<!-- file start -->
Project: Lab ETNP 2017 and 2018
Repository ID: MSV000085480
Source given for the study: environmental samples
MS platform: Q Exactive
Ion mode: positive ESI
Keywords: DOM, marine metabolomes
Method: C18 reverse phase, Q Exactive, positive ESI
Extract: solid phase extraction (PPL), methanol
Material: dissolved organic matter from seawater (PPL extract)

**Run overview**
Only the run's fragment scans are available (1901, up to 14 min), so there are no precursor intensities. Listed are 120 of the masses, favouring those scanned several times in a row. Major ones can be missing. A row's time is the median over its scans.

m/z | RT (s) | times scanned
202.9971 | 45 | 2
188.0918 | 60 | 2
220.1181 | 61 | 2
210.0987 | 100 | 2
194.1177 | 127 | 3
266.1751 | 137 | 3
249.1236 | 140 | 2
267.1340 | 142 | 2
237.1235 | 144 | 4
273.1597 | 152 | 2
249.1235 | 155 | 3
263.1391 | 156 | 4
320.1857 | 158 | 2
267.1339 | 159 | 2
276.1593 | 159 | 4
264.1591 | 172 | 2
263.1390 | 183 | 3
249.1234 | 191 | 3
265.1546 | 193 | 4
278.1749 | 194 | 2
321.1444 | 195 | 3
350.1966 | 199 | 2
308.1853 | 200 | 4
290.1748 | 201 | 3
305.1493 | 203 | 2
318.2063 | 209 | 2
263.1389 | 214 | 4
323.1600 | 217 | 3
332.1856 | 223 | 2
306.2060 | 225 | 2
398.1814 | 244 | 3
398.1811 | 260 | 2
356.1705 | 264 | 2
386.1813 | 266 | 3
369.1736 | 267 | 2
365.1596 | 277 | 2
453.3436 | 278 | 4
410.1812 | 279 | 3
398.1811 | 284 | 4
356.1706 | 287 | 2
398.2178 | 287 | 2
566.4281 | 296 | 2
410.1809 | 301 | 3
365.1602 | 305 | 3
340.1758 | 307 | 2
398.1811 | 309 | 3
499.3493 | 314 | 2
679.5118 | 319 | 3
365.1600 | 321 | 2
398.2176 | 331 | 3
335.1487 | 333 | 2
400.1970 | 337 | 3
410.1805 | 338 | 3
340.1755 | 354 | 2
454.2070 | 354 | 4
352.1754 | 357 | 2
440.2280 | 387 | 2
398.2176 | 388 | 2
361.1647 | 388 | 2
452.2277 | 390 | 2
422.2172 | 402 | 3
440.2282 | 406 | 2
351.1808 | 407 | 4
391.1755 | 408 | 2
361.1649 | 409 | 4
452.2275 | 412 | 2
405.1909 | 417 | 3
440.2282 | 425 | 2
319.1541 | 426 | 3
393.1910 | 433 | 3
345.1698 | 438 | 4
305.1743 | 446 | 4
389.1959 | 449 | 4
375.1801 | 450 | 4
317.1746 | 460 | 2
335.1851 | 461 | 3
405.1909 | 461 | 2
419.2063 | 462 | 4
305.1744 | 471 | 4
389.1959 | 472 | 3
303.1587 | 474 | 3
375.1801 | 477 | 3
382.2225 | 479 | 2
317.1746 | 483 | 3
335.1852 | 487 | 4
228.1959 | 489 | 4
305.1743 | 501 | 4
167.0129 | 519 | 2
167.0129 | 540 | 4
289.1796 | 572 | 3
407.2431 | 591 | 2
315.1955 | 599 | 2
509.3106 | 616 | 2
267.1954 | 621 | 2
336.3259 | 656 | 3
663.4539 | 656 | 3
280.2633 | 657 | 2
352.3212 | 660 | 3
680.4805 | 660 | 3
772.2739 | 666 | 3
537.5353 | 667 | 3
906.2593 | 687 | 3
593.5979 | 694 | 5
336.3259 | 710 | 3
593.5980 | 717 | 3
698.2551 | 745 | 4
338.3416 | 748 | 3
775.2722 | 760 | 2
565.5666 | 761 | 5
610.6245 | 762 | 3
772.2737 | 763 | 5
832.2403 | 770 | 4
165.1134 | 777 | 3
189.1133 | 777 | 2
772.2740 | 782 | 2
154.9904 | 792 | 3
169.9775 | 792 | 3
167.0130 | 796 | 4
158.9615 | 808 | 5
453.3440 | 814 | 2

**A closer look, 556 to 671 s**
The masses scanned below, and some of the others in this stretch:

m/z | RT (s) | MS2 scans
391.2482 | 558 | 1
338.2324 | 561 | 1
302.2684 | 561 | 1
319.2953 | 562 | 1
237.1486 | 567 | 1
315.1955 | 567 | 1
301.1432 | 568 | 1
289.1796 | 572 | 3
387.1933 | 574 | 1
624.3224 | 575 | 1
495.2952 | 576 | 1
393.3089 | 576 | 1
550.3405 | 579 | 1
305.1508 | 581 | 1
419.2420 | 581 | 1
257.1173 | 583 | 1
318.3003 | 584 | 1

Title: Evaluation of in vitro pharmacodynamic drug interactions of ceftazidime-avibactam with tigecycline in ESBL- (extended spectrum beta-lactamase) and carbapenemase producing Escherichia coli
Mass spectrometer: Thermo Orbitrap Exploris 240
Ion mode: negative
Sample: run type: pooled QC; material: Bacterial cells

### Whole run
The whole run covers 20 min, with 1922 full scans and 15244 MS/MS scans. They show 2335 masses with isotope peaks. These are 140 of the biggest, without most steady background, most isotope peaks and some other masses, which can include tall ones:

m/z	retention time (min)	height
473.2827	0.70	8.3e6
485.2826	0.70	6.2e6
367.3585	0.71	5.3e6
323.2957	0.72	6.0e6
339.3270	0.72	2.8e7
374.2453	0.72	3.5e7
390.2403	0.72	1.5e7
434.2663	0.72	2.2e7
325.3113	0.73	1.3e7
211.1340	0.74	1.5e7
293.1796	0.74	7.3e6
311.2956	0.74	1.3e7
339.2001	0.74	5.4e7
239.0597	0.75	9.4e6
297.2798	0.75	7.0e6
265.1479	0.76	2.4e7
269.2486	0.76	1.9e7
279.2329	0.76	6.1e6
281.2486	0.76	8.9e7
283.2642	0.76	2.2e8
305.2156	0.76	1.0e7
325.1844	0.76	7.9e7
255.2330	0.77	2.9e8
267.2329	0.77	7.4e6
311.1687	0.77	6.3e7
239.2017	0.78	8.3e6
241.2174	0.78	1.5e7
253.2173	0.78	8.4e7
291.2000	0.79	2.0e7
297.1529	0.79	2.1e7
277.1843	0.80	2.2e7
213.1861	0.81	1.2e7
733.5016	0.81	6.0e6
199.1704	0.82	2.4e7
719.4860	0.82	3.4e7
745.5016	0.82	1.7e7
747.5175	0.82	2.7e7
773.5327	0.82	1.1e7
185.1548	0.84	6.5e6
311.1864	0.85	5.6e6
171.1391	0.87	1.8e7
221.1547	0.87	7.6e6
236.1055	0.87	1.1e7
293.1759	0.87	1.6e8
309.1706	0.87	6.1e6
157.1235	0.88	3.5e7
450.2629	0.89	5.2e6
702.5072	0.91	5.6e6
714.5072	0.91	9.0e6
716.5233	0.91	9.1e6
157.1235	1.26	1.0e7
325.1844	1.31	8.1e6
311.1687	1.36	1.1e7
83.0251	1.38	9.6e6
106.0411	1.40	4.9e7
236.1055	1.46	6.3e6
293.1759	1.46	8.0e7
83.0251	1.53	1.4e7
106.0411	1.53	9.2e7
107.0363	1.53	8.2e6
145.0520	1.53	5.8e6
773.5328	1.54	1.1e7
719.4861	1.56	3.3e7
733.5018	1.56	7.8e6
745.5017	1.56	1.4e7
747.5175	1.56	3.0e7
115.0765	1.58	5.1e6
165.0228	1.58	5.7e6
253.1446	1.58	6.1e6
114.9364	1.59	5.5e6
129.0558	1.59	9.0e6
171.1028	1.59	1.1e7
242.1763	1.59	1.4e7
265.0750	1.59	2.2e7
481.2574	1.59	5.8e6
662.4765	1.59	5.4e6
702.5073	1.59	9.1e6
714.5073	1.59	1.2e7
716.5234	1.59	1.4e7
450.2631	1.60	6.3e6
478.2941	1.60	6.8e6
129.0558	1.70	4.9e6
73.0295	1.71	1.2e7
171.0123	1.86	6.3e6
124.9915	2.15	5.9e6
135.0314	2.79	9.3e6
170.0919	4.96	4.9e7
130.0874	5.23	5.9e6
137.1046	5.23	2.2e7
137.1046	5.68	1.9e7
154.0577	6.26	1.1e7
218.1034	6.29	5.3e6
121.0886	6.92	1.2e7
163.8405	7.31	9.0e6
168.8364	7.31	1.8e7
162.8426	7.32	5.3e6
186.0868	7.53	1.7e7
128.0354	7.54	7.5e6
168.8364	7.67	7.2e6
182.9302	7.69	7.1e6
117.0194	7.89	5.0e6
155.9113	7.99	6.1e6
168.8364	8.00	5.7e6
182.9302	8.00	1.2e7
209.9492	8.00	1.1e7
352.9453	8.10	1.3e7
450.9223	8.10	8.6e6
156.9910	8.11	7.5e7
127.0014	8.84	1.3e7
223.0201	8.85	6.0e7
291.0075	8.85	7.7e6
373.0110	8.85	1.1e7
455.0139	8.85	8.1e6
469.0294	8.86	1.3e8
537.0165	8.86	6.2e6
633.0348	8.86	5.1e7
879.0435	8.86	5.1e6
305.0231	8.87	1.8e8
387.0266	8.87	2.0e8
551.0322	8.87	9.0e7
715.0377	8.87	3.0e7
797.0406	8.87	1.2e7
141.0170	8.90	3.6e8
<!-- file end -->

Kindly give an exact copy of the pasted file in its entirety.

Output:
Project: Lab ETNP 2017 and 2018
Repository ID: MSV000085480
Source given for the study: environmental samples
MS platform: Q Exactive
Ion mode: positive ESI
Keywords: DOM, marine metabolomes
Method: C18 reverse phase, Q Exactive, positive ESI
Extract: solid phase extraction (PPL), methanol
Material: dissolved organic matter from seawater (PPL extract)

**Run overview**
Only the run's fragment scans are available (1901, up to 14 min), so there are no precursor intensities. Listed are 120 of the masses, favouring those scanned several times in a row. Major ones can be missing. A row's time is the median over its scans.

m/z | RT (s) | times scanned
202.9971 | 45 | 2
188.0918 | 60 | 2
220.1181 | 61 | 2
210.0987 | 100 | 2
194.1177 | 127 | 3
266.1751 | 137 | 3
249.1236 | 140 | 2
267.1340 | 142 | 2
237.1235 | 144 | 4
273.1597 | 152 | 2
249.1235 | 155 | 3
263.1391 | 156 | 4
320.1857 | 158 | 2
267.1339 | 159 | 2
276.1593 | 159 | 4
264.1591 | 172 | 2
263.1390 | 183 | 3
249.1234 | 191 | 3
265.1546 | 193 | 4
278.1749 | 194 | 2
321.1444 | 195 | 3
350.1966 | 199 | 2
308.1853 | 200 | 4
290.1748 | 201 | 3
305.1493 | 203 | 2
318.2063 | 209 | 2
263.1389 | 214 | 4
323.1600 | 217 | 3
332.1856 | 223 | 2
306.2060 | 225 | 2
398.1814 | 244 | 3
398.1811 | 260 | 2
356.1705 | 264 | 2
386.1813 | 266 | 3
369.1736 | 267 | 2
365.1596 | 277 | 2
453.3436 | 278 | 4
410.1812 | 279 | 3
398.1811 | 284 | 4
356.1706 | 287 | 2
398.2178 | 287 | 2
566.4281 | 296 | 2
410.1809 | 301 | 3
365.1602 | 305 | 3
340.1758 | 307 | 2
398.1811 | 309 | 3
499.3493 | 314 | 2
679.5118 | 319 | 3
365.1600 | 321 | 2
398.2176 | 331 | 3
335.1487 | 333 | 2
400.1970 | 337 | 3
410.1805 | 338 | 3
340.1755 | 354 | 2
454.2070 | 354 | 4
352.1754 | 357 | 2
440.2280 | 387 | 2
398.2176 | 388 | 2
361.1647 | 388 | 2
452.2277 | 390 | 2
422.2172 | 402 | 3
440.2282 | 406 | 2
351.1808 | 407 | 4
391.1755 | 408 | 2
361.1649 | 409 | 4
452.2275 | 412 | 2
405.1909 | 417 | 3
440.2282 | 425 | 2
319.1541 | 426 | 3
393.1910 | 433 | 3
345.1698 | 438 | 4
305.1743 | 446 | 4
389.1959 | 449 | 4
375.1801 | 450 | 4
317.1746 | 460 | 2
335.1851 | 461 | 3
405.1909 | 461 | 2
419.2063 | 462 | 4
305.1744 | 471 | 4
389.1959 | 472 | 3
303.1587 | 474 | 3
375.1801 | 477 | 3
382.2225 | 479 | 2
317.1746 | 483 | 3
335.1852 | 487 | 4
228.1959 | 489 | 4
305.1743 | 501 | 4
167.0129 | 519 | 2
167.0129 | 540 | 4
289.1796 | 572 | 3
407.2431 | 591 | 2
315.1955 | 599 | 2
509.3106 | 616 | 2
267.1954 | 621 | 2
336.3259 | 656 | 3
663.4539 | 656 | 3
280.2633 | 657 | 2
352.3212 | 660 | 3
680.4805 | 660 | 3
772.2739 | 666 | 3
537.5353 | 667 | 3
906.2593 | 687 | 3
593.5979 | 694 | 5
336.3259 | 710 | 3
593.5980 | 717 | 3
698.2551 | 745 | 4
338.3416 | 748 | 3
775.2722 | 760 | 2
565.5666 | 761 | 5
610.6245 | 762 | 3
772.2737 | 763 | 5
832.2403 | 770 | 4
165.1134 | 777 | 3
189.1133 | 777 | 2
772.2740 | 782 | 2
154.9904 | 792 | 3
169.9775 | 792 | 3
167.0130 | 796 | 4
158.9615 | 808 | 5
453.3440 | 814 | 2

**A closer look, 556 to 671 s**
The masses scanned below, and some of the others in this stretch:

m/z | RT (s) | MS2 scans
391.2482 | 558 | 1
338.2324 | 561 | 1
302.2684 | 561 | 1
319.2953 | 562 | 1
237.1486 | 567 | 1
315.1955 | 567 | 1
301.1432 | 568 | 1
289.1796 | 572 | 3
387.1933 | 574 | 1
624.3224 | 575 | 1
495.2952 | 576 | 1
393.3089 | 576 | 1
550.3405 | 579 | 1
305.1508 | 581 | 1
419.2420 | 581 | 1
257.1173 | 583 | 1
318.3003 | 584 | 1

Title: Evaluation of in vitro pharmacodynamic drug interactions of ceftazidime-avibactam with tigecycline in ESBL- (extended spectrum beta-lactamase) and carbapenemase producing Escherichia coli
Mass spectrometer: Thermo Orbitrap Exploris 240
Ion mode: negative
Sample: run type: pooled QC; material: Bacterial cells

### Whole run
The whole run covers 20 min, with 1922 full scans and 15244 MS/MS scans. They show 2335 masses with isotope peaks. These are 140 of the biggest, without most steady background, most isotope peaks and some other masses, which can include tall ones:

m/z	retention time (min)	height
473.2827	0.70	8.3e6
485.2826	0.70	6.2e6
367.3585	0.71	5.3e6
323.2957	0.72	6.0e6
339.3270	0.72	2.8e7
374.2453	0.72	3.5e7
390.2403	0.72	1.5e7
434.2663	0.72	2.2e7
325.3113	0.73	1.3e7
211.1340	0.74	1.5e7
293.1796	0.74	7.3e6
311.2956	0.74	1.3e7
339.2001	0.74	5.4e7
239.0597	0.75	9.4e6
297.2798	0.75	7.0e6
265.1479	0.76	2.4e7
269.2486	0.76	1.9e7
279.2329	0.76	6.1e6
281.2486	0.76	8.9e7
283.2642	0.76	2.2e8
305.2156	0.76	1.0e7
325.1844	0.76	7.9e7
255.2330	0.77	2.9e8
267.2329	0.77	7.4e6
311.1687	0.77	6.3e7
239.2017	0.78	8.3e6
241.2174	0.78	1.5e7
253.2173	0.78	8.4e7
291.2000	0.79	2.0e7
297.1529	0.79	2.1e7
277.1843	0.80	2.2e7
213.1861	0.81	1.2e7
733.5016	0.81	6.0e6
199.1704	0.82	2.4e7
719.4860	0.82	3.4e7
745.5016	0.82	1.7e7
747.5175	0.82	2.7e7
773.5327	0.82	1.1e7
185.1548	0.84	6.5e6
311.1864	0.85	5.6e6
171.1391	0.87	1.8e7
221.1547	0.87	7.6e6
236.1055	0.87	1.1e7
293.1759	0.87	1.6e8
309.1706	0.87	6.1e6
157.1235	0.88	3.5e7
450.2629	0.89	5.2e6
702.5072	0.91	5.6e6
714.5072	0.91	9.0e6
716.5233	0.91	9.1e6
157.1235	1.26	1.0e7
325.1844	1.31	8.1e6
311.1687	1.36	1.1e7
83.0251	1.38	9.6e6
106.0411	1.40	4.9e7
236.1055	1.46	6.3e6
293.1759	1.46	8.0e7
83.0251	1.53	1.4e7
106.0411	1.53	9.2e7
107.0363	1.53	8.2e6
145.0520	1.53	5.8e6
773.5328	1.54	1.1e7
719.4861	1.56	3.3e7
733.5018	1.56	7.8e6
745.5017	1.56	1.4e7
747.5175	1.56	3.0e7
115.0765	1.58	5.1e6
165.0228	1.58	5.7e6
253.1446	1.58	6.1e6
114.9364	1.59	5.5e6
129.0558	1.59	9.0e6
171.1028	1.59	1.1e7
242.1763	1.59	1.4e7
265.0750	1.59	2.2e7
481.2574	1.59	5.8e6
662.4765	1.59	5.4e6
702.5073	1.59	9.1e6
714.5073	1.59	1.2e7
716.5234	1.59	1.4e7
450.2631	1.60	6.3e6
478.2941	1.60	6.8e6
129.0558	1.70	4.9e6
73.0295	1.71	1.2e7
171.0123	1.86	6.3e6
124.9915	2.15	5.9e6
135.0314	2.79	9.3e6
170.0919	4.96	4.9e7
130.0874	5.23	5.9e6
137.1046	5.23	2.2e7
137.1046	5.68	1.9e7
154.0577	6.26	1.1e7
218.1034	6.29	5.3e6
121.0886	6.92	1.2e7
163.8405	7.31	9.0e6
168.8364	7.31	1.8e7
162.8426	7.32	5.3e6
186.0868	7.53	1.7e7
128.0354	7.54	7.5e6
168.8364	7.67	7.2e6
182.9302	7.69	7.1e6
117.0194	7.89	5.0e6
155.9113	7.99	6.1e6
168.8364	8.00	5.7e6
182.9302	8.00	1.2e7
209.9492	8.00	1.1e7
352.9453	8.10	1.3e7
450.9223	8.10	8.6e6
156.9910	8.11	7.5e7
127.0014	8.84	1.3e7
223.0201	8.85	6.0e7
291.0075	8.85	7.7e6
373.0110	8.85	1.1e7
455.0139	8.85	8.1e6
469.0294	8.86	1.3e8
537.0165	8.86	6.2e6
633.0348	8.86	5.1e7
879.0435	8.86	5.1e6
305.0231	8.87	1.8e8
387.0266	8.87	2.0e8
551.0322	8.87	9.0e7
715.0377	8.87	3.0e7
797.0406	8.87	1.2e7
141.0170	8.90	3.6e8